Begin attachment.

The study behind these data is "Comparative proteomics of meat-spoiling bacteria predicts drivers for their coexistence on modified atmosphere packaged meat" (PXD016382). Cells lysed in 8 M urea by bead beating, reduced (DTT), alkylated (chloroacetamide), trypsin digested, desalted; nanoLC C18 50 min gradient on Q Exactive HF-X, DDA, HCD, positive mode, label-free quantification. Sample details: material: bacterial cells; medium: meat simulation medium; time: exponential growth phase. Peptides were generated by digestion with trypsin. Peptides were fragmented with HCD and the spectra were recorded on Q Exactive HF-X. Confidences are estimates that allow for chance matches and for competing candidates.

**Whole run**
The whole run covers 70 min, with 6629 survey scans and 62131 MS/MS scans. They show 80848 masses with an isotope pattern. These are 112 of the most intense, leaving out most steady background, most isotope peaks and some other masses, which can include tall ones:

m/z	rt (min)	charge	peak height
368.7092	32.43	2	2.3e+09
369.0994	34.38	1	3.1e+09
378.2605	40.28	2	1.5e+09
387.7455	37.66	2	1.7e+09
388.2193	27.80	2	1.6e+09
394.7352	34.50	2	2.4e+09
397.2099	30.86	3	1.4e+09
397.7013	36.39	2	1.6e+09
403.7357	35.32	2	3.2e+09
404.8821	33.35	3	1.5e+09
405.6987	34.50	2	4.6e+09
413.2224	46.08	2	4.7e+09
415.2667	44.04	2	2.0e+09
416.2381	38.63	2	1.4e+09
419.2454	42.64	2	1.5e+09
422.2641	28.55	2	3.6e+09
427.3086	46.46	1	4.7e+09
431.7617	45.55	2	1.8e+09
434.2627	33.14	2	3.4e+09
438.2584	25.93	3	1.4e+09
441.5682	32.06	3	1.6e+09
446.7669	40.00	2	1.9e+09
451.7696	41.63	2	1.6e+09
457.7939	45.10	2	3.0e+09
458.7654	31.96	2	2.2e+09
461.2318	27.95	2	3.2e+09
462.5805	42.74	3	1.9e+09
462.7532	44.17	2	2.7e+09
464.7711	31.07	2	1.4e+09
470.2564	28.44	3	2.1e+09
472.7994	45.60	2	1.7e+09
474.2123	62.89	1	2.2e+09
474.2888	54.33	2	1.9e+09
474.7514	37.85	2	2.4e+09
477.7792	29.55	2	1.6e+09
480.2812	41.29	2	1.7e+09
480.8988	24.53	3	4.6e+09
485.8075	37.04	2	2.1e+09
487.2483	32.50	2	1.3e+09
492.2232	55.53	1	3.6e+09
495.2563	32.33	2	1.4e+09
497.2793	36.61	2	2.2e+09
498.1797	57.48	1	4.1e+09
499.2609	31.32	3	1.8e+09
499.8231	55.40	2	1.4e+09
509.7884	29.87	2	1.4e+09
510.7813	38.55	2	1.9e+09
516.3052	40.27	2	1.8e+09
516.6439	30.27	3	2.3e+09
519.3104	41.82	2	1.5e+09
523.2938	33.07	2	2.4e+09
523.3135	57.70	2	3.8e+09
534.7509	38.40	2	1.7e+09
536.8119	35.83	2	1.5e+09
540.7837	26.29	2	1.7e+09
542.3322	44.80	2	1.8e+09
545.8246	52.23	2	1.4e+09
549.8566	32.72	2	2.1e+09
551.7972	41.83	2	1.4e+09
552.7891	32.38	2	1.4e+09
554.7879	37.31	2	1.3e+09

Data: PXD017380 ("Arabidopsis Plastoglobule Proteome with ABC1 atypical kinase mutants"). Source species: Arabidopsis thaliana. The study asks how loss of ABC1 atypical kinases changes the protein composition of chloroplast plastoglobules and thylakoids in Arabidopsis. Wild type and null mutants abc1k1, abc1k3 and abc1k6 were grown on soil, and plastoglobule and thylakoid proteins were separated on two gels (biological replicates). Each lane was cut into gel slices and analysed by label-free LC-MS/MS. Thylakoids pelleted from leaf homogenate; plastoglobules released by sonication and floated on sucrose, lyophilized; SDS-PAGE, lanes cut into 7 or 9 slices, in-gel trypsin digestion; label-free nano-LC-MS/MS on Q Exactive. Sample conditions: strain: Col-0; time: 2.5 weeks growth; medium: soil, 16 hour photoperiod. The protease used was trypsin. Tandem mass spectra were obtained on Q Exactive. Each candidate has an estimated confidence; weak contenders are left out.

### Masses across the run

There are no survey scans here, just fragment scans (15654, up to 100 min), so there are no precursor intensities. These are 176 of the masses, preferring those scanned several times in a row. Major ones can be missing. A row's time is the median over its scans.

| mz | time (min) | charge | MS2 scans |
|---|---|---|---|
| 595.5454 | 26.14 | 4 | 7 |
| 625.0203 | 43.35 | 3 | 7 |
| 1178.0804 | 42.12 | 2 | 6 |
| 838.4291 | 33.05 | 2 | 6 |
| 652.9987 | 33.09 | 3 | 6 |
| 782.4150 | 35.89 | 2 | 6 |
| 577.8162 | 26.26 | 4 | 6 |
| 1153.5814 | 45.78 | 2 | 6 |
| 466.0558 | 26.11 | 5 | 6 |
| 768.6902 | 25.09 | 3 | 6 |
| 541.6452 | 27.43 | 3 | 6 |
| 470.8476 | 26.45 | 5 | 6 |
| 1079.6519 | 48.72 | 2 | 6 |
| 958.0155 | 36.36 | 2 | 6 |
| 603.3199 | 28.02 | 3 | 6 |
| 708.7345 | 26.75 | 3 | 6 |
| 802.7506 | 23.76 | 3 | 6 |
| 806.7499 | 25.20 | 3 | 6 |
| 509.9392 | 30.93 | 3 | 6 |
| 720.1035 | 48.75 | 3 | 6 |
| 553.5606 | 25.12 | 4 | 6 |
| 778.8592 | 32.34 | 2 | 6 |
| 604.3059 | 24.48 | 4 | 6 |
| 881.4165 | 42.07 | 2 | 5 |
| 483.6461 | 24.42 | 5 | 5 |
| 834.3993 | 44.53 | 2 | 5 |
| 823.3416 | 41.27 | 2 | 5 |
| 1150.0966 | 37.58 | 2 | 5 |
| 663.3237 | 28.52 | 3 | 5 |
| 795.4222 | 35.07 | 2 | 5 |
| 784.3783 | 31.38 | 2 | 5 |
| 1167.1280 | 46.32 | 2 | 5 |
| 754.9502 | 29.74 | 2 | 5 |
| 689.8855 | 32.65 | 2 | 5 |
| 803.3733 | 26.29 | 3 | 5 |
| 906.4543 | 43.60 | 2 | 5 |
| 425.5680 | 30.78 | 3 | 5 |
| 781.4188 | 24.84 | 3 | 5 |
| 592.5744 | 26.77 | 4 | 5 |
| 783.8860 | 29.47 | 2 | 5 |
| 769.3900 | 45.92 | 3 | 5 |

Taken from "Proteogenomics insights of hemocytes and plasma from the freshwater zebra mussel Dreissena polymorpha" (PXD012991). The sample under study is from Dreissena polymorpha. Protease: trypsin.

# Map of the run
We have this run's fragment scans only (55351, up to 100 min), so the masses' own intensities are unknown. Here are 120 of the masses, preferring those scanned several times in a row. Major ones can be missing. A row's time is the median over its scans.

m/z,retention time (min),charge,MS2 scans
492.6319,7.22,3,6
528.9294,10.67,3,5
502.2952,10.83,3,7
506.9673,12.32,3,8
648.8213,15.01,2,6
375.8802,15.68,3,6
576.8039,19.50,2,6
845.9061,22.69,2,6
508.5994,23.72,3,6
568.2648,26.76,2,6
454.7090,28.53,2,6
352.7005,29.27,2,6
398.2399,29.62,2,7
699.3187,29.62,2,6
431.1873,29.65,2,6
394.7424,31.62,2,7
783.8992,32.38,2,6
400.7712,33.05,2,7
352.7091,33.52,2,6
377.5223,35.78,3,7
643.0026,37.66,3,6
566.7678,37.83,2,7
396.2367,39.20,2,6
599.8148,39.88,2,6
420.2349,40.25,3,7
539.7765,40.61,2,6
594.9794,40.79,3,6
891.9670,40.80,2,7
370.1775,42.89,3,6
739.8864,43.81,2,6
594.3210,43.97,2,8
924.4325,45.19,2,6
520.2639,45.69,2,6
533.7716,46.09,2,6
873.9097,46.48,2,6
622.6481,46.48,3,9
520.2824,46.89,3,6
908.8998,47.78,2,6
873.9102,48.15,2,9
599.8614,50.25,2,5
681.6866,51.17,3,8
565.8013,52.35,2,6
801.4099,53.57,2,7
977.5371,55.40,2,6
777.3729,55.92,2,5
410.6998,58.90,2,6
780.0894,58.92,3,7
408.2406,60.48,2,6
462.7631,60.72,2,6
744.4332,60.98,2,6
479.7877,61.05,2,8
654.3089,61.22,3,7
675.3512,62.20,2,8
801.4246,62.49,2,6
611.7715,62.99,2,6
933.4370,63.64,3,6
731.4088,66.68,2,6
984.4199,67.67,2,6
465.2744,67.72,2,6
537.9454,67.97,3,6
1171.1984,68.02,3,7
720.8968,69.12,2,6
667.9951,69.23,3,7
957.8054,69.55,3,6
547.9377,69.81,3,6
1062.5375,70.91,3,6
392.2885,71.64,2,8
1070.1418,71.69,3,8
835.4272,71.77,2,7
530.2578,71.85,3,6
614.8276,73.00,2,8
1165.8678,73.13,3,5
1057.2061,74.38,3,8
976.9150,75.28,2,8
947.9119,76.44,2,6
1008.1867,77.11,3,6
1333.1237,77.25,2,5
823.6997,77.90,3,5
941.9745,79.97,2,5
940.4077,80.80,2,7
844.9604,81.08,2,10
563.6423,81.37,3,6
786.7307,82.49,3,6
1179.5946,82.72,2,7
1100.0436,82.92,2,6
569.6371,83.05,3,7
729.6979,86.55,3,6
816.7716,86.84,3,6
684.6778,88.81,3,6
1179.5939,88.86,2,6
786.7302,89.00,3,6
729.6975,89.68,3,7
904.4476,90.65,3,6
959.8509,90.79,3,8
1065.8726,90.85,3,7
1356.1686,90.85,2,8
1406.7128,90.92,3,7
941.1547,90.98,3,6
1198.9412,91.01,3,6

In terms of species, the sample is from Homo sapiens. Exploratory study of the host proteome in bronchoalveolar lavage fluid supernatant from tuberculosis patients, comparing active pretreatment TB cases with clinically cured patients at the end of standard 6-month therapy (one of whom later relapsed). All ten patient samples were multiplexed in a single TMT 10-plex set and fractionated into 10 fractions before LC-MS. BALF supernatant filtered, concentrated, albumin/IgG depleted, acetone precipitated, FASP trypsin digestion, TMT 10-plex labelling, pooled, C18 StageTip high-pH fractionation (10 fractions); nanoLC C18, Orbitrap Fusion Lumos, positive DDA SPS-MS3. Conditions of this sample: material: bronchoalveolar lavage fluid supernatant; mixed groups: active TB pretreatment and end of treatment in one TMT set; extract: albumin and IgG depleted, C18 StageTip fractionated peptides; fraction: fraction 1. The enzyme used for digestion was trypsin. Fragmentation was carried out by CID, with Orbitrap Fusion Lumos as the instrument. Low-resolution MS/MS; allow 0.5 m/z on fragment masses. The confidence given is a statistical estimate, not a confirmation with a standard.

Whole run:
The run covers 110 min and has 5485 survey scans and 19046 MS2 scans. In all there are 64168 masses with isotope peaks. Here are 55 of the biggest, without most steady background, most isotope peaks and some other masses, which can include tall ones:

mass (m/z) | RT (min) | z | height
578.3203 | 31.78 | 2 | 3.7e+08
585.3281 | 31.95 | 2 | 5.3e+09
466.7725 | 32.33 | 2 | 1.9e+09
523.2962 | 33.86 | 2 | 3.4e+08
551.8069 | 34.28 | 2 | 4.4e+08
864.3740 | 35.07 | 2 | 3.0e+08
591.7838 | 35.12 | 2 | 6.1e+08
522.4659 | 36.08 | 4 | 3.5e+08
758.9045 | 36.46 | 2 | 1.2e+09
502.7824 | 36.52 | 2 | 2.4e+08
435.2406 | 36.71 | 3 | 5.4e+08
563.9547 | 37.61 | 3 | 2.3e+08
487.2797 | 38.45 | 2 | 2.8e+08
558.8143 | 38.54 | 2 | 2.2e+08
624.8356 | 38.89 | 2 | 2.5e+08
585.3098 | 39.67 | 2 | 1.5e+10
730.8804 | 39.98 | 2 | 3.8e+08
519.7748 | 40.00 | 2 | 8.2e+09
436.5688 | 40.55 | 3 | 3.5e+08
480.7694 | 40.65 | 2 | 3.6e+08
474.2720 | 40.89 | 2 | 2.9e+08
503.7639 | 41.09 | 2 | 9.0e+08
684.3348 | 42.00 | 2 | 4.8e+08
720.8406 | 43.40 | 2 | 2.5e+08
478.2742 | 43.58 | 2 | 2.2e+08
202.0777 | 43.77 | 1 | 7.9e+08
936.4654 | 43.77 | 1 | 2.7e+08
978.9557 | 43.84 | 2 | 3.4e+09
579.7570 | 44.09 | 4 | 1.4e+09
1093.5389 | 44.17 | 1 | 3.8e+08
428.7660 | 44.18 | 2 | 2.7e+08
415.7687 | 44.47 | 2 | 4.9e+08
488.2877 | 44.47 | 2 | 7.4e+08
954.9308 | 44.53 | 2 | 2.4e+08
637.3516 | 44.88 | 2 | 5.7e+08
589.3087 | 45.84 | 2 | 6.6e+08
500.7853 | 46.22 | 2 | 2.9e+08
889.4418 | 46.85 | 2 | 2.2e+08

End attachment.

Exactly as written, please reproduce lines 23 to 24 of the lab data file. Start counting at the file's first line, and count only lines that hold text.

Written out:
434.2627	33.14	2	3.4e+09
438.2584	25.93	3	1.4e+09